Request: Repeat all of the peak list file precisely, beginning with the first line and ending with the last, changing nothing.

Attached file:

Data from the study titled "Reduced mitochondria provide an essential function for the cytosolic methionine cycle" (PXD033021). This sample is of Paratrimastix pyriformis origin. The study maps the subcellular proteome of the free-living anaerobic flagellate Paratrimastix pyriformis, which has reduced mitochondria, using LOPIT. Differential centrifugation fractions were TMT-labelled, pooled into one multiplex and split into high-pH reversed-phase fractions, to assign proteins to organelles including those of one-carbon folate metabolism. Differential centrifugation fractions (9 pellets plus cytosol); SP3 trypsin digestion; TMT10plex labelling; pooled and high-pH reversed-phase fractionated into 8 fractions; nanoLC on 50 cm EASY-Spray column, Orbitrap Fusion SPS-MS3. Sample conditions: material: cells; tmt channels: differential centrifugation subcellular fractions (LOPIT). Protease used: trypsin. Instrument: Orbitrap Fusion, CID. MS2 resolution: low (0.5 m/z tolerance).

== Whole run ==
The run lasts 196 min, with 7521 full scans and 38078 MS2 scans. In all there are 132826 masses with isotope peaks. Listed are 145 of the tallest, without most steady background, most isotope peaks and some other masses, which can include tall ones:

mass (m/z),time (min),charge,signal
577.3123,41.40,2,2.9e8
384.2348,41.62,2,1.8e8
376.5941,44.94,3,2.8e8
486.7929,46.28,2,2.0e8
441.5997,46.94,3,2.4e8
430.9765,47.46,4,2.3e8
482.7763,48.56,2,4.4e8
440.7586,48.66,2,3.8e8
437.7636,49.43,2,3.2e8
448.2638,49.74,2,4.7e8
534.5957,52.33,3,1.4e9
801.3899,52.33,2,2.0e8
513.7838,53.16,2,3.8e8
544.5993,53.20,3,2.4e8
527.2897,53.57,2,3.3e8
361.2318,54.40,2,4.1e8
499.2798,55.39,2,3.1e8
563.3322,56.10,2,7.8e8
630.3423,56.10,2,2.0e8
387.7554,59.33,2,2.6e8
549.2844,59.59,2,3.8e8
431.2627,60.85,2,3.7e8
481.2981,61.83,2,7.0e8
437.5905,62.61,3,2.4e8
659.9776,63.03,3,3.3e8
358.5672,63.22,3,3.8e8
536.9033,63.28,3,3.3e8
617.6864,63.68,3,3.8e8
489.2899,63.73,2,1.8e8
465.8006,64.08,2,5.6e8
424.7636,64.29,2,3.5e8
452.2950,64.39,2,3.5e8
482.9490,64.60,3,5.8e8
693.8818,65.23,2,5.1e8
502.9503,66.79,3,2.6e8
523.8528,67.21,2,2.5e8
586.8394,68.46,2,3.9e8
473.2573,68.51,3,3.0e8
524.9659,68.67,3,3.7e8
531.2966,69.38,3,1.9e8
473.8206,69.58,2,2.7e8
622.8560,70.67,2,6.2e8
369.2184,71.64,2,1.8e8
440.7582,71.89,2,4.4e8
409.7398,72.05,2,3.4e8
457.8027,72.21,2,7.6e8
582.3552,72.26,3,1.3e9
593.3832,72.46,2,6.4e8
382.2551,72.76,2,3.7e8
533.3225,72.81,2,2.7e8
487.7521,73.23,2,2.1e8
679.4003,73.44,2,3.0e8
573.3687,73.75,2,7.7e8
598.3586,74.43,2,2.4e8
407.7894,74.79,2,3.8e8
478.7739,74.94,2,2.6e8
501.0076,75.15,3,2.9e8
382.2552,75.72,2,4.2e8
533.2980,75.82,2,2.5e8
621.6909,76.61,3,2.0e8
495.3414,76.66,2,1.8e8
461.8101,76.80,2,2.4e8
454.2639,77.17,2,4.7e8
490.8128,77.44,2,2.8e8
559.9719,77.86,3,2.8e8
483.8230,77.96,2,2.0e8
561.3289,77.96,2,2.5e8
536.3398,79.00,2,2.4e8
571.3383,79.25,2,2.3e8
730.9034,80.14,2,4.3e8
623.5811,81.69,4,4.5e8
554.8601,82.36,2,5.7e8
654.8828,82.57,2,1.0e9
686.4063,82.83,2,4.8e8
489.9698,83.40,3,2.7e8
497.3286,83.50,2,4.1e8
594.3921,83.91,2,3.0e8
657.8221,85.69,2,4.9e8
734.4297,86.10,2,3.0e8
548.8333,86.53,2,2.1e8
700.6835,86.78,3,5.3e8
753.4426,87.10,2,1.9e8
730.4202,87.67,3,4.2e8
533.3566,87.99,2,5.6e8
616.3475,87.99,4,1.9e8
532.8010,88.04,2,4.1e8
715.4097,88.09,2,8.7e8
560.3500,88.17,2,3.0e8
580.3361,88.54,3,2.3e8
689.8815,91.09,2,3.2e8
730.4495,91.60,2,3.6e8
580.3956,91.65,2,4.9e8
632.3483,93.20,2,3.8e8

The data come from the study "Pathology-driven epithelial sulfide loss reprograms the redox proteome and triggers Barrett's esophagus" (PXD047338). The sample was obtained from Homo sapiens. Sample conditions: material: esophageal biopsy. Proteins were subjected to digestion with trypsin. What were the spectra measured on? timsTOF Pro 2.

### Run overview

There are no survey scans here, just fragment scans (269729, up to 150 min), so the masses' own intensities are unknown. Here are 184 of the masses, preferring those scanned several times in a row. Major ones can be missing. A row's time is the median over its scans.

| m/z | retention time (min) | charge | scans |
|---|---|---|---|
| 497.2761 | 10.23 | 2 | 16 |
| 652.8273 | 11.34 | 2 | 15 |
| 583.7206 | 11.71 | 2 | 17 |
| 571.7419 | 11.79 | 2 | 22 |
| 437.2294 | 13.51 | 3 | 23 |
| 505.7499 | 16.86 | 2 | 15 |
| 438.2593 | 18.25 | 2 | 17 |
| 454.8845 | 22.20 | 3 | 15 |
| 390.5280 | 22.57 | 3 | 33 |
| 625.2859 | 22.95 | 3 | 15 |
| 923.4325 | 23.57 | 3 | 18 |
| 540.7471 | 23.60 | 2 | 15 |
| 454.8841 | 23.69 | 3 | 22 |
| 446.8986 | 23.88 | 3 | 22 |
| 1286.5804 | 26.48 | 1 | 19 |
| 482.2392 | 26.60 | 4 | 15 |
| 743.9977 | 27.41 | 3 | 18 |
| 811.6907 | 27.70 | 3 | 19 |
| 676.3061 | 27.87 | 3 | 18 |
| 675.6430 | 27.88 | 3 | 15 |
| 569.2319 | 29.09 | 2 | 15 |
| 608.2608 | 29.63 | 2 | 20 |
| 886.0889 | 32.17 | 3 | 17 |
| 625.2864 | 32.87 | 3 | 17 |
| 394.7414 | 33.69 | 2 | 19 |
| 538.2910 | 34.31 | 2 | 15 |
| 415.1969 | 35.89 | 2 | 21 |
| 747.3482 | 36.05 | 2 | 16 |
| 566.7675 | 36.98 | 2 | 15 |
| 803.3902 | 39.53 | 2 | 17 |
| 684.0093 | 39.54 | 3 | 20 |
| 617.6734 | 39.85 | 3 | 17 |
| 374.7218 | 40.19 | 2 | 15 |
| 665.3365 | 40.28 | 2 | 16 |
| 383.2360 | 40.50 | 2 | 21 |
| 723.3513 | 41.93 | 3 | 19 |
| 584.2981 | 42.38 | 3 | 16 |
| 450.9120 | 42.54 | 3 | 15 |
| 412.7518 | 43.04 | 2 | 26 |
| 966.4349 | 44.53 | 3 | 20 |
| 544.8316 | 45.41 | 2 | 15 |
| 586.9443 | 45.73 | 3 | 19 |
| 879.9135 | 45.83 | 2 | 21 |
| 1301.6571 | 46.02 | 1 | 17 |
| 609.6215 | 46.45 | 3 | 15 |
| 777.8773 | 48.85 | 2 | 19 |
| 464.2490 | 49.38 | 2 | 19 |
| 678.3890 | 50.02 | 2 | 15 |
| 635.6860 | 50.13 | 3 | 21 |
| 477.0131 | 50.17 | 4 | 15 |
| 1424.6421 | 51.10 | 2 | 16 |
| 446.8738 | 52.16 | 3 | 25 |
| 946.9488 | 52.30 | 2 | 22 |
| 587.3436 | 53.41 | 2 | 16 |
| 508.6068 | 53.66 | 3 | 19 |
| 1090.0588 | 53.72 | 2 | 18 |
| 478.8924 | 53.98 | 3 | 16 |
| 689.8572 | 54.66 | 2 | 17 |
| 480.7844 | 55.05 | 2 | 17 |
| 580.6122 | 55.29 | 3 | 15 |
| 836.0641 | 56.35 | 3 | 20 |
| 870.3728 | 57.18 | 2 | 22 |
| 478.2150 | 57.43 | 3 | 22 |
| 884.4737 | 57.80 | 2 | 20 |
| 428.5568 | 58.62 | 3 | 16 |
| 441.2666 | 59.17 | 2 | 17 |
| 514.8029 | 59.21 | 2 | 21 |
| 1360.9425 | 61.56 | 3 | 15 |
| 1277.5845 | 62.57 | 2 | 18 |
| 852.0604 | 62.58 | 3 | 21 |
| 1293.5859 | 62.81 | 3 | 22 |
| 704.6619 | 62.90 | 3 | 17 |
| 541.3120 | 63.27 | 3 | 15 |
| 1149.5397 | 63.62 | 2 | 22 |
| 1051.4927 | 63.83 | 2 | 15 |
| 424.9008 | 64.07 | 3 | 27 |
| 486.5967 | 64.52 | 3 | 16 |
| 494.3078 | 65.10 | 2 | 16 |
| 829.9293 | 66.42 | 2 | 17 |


Data from the study titled "Reduced mitochondria provide an essential function for the cytosolic methionine cycle" (PXD033021). This sample is of Paratrimastix pyriformis origin. The study maps the subcellular proteome of the free-living anaerobic flagellate Paratrimastix pyriformis, which has reduced mitochondria, using LOPIT. Differential centrifugation fractions were TMT-labelled, pooled into one multiplex and split into high-pH reversed-phase fractions, to assign proteins to organelles including those of one-carbon folate metabolism. Differential centrifugation fractions (9 pellets plus cytosol); SP3 trypsin digestion; TMT10plex labelling; pooled and high-pH reversed-phase fractionated into 8 fractions; nanoLC on 50 cm EASY-Spray column, Orbitrap Fusion SPS-MS3. Sample conditions: material: cells; tmt channels: differential centrifugation subcellular fractions (LOPIT). Protease used: trypsin. Instrument: Orbitrap Fusion, CID. MS2 resolution: low (0.5 m/z tolerance).

== Whole run ==
The run lasts 196 min, with 7521 full scans and 38078 MS2 scans. In all there are 132826 masses with isotope peaks. Listed are 145 of the tallest, without most steady background, most isotope peaks and some other masses, which can include tall ones:

mass (m/z),time (min),charge,signal
577.3123,41.40,2,2.9e8
384.2348,41.62,2,1.8e8
376.5941,44.94,3,2.8e8
486.7929,46.28,2,2.0e8
441.5997,46.94,3,2.4e8
430.9765,47.46,4,2.3e8
482.7763,48.56,2,4.4e8
440.7586,48.66,2,3.8e8
437.7636,49.43,2,3.2e8
448.2638,49.74,2,4.7e8
534.5957,52.33,3,1.4e9
801.3899,52.33,2,2.0e8
513.7838,53.16,2,3.8e8
544.5993,53.20,3,2.4e8
527.2897,53.57,2,3.3e8
361.2318,54.40,2,4.1e8
499.2798,55.39,2,3.1e8
563.3322,56.10,2,7.8e8
630.3423,56.10,2,2.0e8
387.7554,59.33,2,2.6e8
549.2844,59.59,2,3.8e8
431.2627,60.85,2,3.7e8
481.2981,61.83,2,7.0e8
437.5905,62.61,3,2.4e8
659.9776,63.03,3,3.3e8
358.5672,63.22,3,3.8e8
536.9033,63.28,3,3.3e8
617.6864,63.68,3,3.8e8
489.2899,63.73,2,1.8e8
465.8006,64.08,2,5.6e8
424.7636,64.29,2,3.5e8
452.2950,64.39,2,3.5e8
482.9490,64.60,3,5.8e8
693.8818,65.23,2,5.1e8
502.9503,66.79,3,2.6e8
523.8528,67.21,2,2.5e8
586.8394,68.46,2,3.9e8
473.2573,68.51,3,3.0e8
524.9659,68.67,3,3.7e8
531.2966,69.38,3,1.9e8
473.8206,69.58,2,2.7e8
622.8560,70.67,2,6.2e8
369.2184,71.64,2,1.8e8
440.7582,71.89,2,4.4e8
409.7398,72.05,2,3.4e8
457.8027,72.21,2,7.6e8
582.3552,72.26,3,1.3e9
593.3832,72.46,2,6.4e8
382.2551,72.76,2,3.7e8
533.3225,72.81,2,2.7e8
487.7521,73.23,2,2.1e8
679.4003,73.44,2,3.0e8
573.3687,73.75,2,7.7e8
598.3586,74.43,2,2.4e8
407.7894,74.79,2,3.8e8
478.7739,74.94,2,2.6e8
501.0076,75.15,3,2.9e8
382.2552,75.72,2,4.2e8
533.2980,75.82,2,2.5e8
621.6909,76.61,3,2.0e8
495.3414,76.66,2,1.8e8
461.8101,76.80,2,2.4e8
454.2639,77.17,2,4.7e8
490.8128,77.44,2,2.8e8
559.9719,77.86,3,2.8e8
483.8230,77.96,2,2.0e8
561.3289,77.96,2,2.5e8
536.3398,79.00,2,2.4e8
571.3383,79.25,2,2.3e8
730.9034,80.14,2,4.3e8
623.5811,81.69,4,4.5e8
554.8601,82.36,2,5.7e8
654.8828,82.57,2,1.0e9
686.4063,82.83,2,4.8e8
489.9698,83.40,3,2.7e8
497.3286,83.50,2,4.1e8
594.3921,83.91,2,3.0e8
657.8221,85.69,2,4.9e8
734.4297,86.10,2,3.0e8
548.8333,86.53,2,2.1e8
700.6835,86.78,3,5.3e8
753.4426,87.10,2,1.9e8
730.4202,87.67,3,4.2e8
533.3566,87.99,2,5.6e8
616.3475,87.99,4,1.9e8
532.8010,88.04,2,4.1e8
715.4097,88.09,2,8.7e8
560.3500,88.17,2,3.0e8
580.3361,88.54,3,2.3e8
689.8815,91.09,2,3.2e8
730.4495,91.60,2,3.6e8
580.3956,91.65,2,4.9e8
632.3483,93.20,2,3.8e8

The data come from the study "Pathology-driven epithelial sulfide loss reprograms the redox proteome and triggers Barrett's esophagus" (PXD047338). The sample was obtained from Homo sapiens. Sample conditions: material: esophageal biopsy. Proteins were subjected to digestion with trypsin. What were the spectra measured on? timsTOF Pro 2.

### Run overview

There are no survey scans here, just fragment scans (269729, up to 150 min), so the masses' own intensities are unknown. Here are 184 of the masses, preferring those scanned several times in a row. Major ones can be missing. A row's time is the median over its scans.

| m/z | retention time (min) | charge | scans |
|---|---|---|---|
| 497.2761 | 10.23 | 2 | 16 |
| 652.8273 | 11.34 | 2 | 15 |
| 583.7206 | 11.71 | 2 | 17 |
| 571.7419 | 11.79 | 2 | 22 |
| 437.2294 | 13.51 | 3 | 23 |
| 505.7499 | 16.86 | 2 | 15 |
| 438.2593 | 18.25 | 2 | 17 |
| 454.8845 | 22.20 | 3 | 15 |
| 390.5280 | 22.57 | 3 | 33 |
| 625.2859 | 22.95 | 3 | 15 |
| 923.4325 | 23.57 | 3 | 18 |
| 540.7471 | 23.60 | 2 | 15 |
| 454.8841 | 23.69 | 3 | 22 |
| 446.8986 | 23.88 | 3 | 22 |
| 1286.5804 | 26.48 | 1 | 19 |
| 482.2392 | 26.60 | 4 | 15 |
| 743.9977 | 27.41 | 3 | 18 |
| 811.6907 | 27.70 | 3 | 19 |
| 676.3061 | 27.87 | 3 | 18 |
| 675.6430 | 27.88 | 3 | 15 |
| 569.2319 | 29.09 | 2 | 15 |
| 608.2608 | 29.63 | 2 | 20 |
| 886.0889 | 32.17 | 3 | 17 |
| 625.2864 | 32.87 | 3 | 17 |
| 394.7414 | 33.69 | 2 | 19 |
| 538.2910 | 34.31 | 2 | 15 |
| 415.1969 | 35.89 | 2 | 21 |
| 747.3482 | 36.05 | 2 | 16 |
| 566.7675 | 36.98 | 2 | 15 |
| 803.3902 | 39.53 | 2 | 17 |
| 684.0093 | 39.54 | 3 | 20 |
| 617.6734 | 39.85 | 3 | 17 |
| 374.7218 | 40.19 | 2 | 15 |
| 665.3365 | 40.28 | 2 | 16 |
| 383.2360 | 40.50 | 2 | 21 |
| 723.3513 | 41.93 | 3 | 19 |
| 584.2981 | 42.38 | 3 | 16 |
| 450.9120 | 42.54 | 3 | 15 |
| 412.7518 | 43.04 | 2 | 26 |
| 966.4349 | 44.53 | 3 | 20 |
| 544.8316 | 45.41 | 2 | 15 |
| 586.9443 | 45.73 | 3 | 19 |
| 879.9135 | 45.83 | 2 | 21 |
| 1301.6571 | 46.02 | 1 | 17 |
| 609.6215 | 46.45 | 3 | 15 |
| 777.8773 | 48.85 | 2 | 19 |
| 464.2490 | 49.38 | 2 | 19 |
| 678.3890 | 50.02 | 2 | 15 |
| 635.6860 | 50.13 | 3 | 21 |
| 477.0131 | 50.17 | 4 | 15 |
| 1424.6421 | 51.10 | 2 | 16 |
| 446.8738 | 52.16 | 3 | 25 |
| 946.9488 | 52.30 | 2 | 22 |
| 587.3436 | 53.41 | 2 | 16 |
| 508.6068 | 53.66 | 3 | 19 |
| 1090.0588 | 53.72 | 2 | 18 |
| 478.8924 | 53.98 | 3 | 16 |
| 689.8572 | 54.66 | 2 | 17 |
| 480.7844 | 55.05 | 2 | 17 |
| 580.6122 | 55.29 | 3 | 15 |
| 836.0641 | 56.35 | 3 | 20 |
| 870.3728 | 57.18 | 2 | 22 |
| 478.2150 | 57.43 | 3 | 22 |
| 884.4737 | 57.80 | 2 | 20 |
| 428.5568 | 58.62 | 3 | 16 |
| 441.2666 | 59.17 | 2 | 17 |
| 514.8029 | 59.21 | 2 | 21 |
| 1360.9425 | 61.56 | 3 | 15 |
| 1277.5845 | 62.57 | 2 | 18 |
| 852.0604 | 62.58 | 3 | 21 |
| 1293.5859 | 62.81 | 3 | 22 |
| 704.6619 | 62.90 | 3 | 17 |
| 541.3120 | 63.27 | 3 | 15 |
| 1149.5397 | 63.62 | 2 | 22 |
| 1051.4927 | 63.83 | 2 | 15 |
| 424.9008 | 64.07 | 3 | 27 |
| 486.5967 | 64.52 | 3 | 16 |
| 494.3078 | 65.10 | 2 | 16 |
| 829.9293 | 66.42 | 2 | 17 |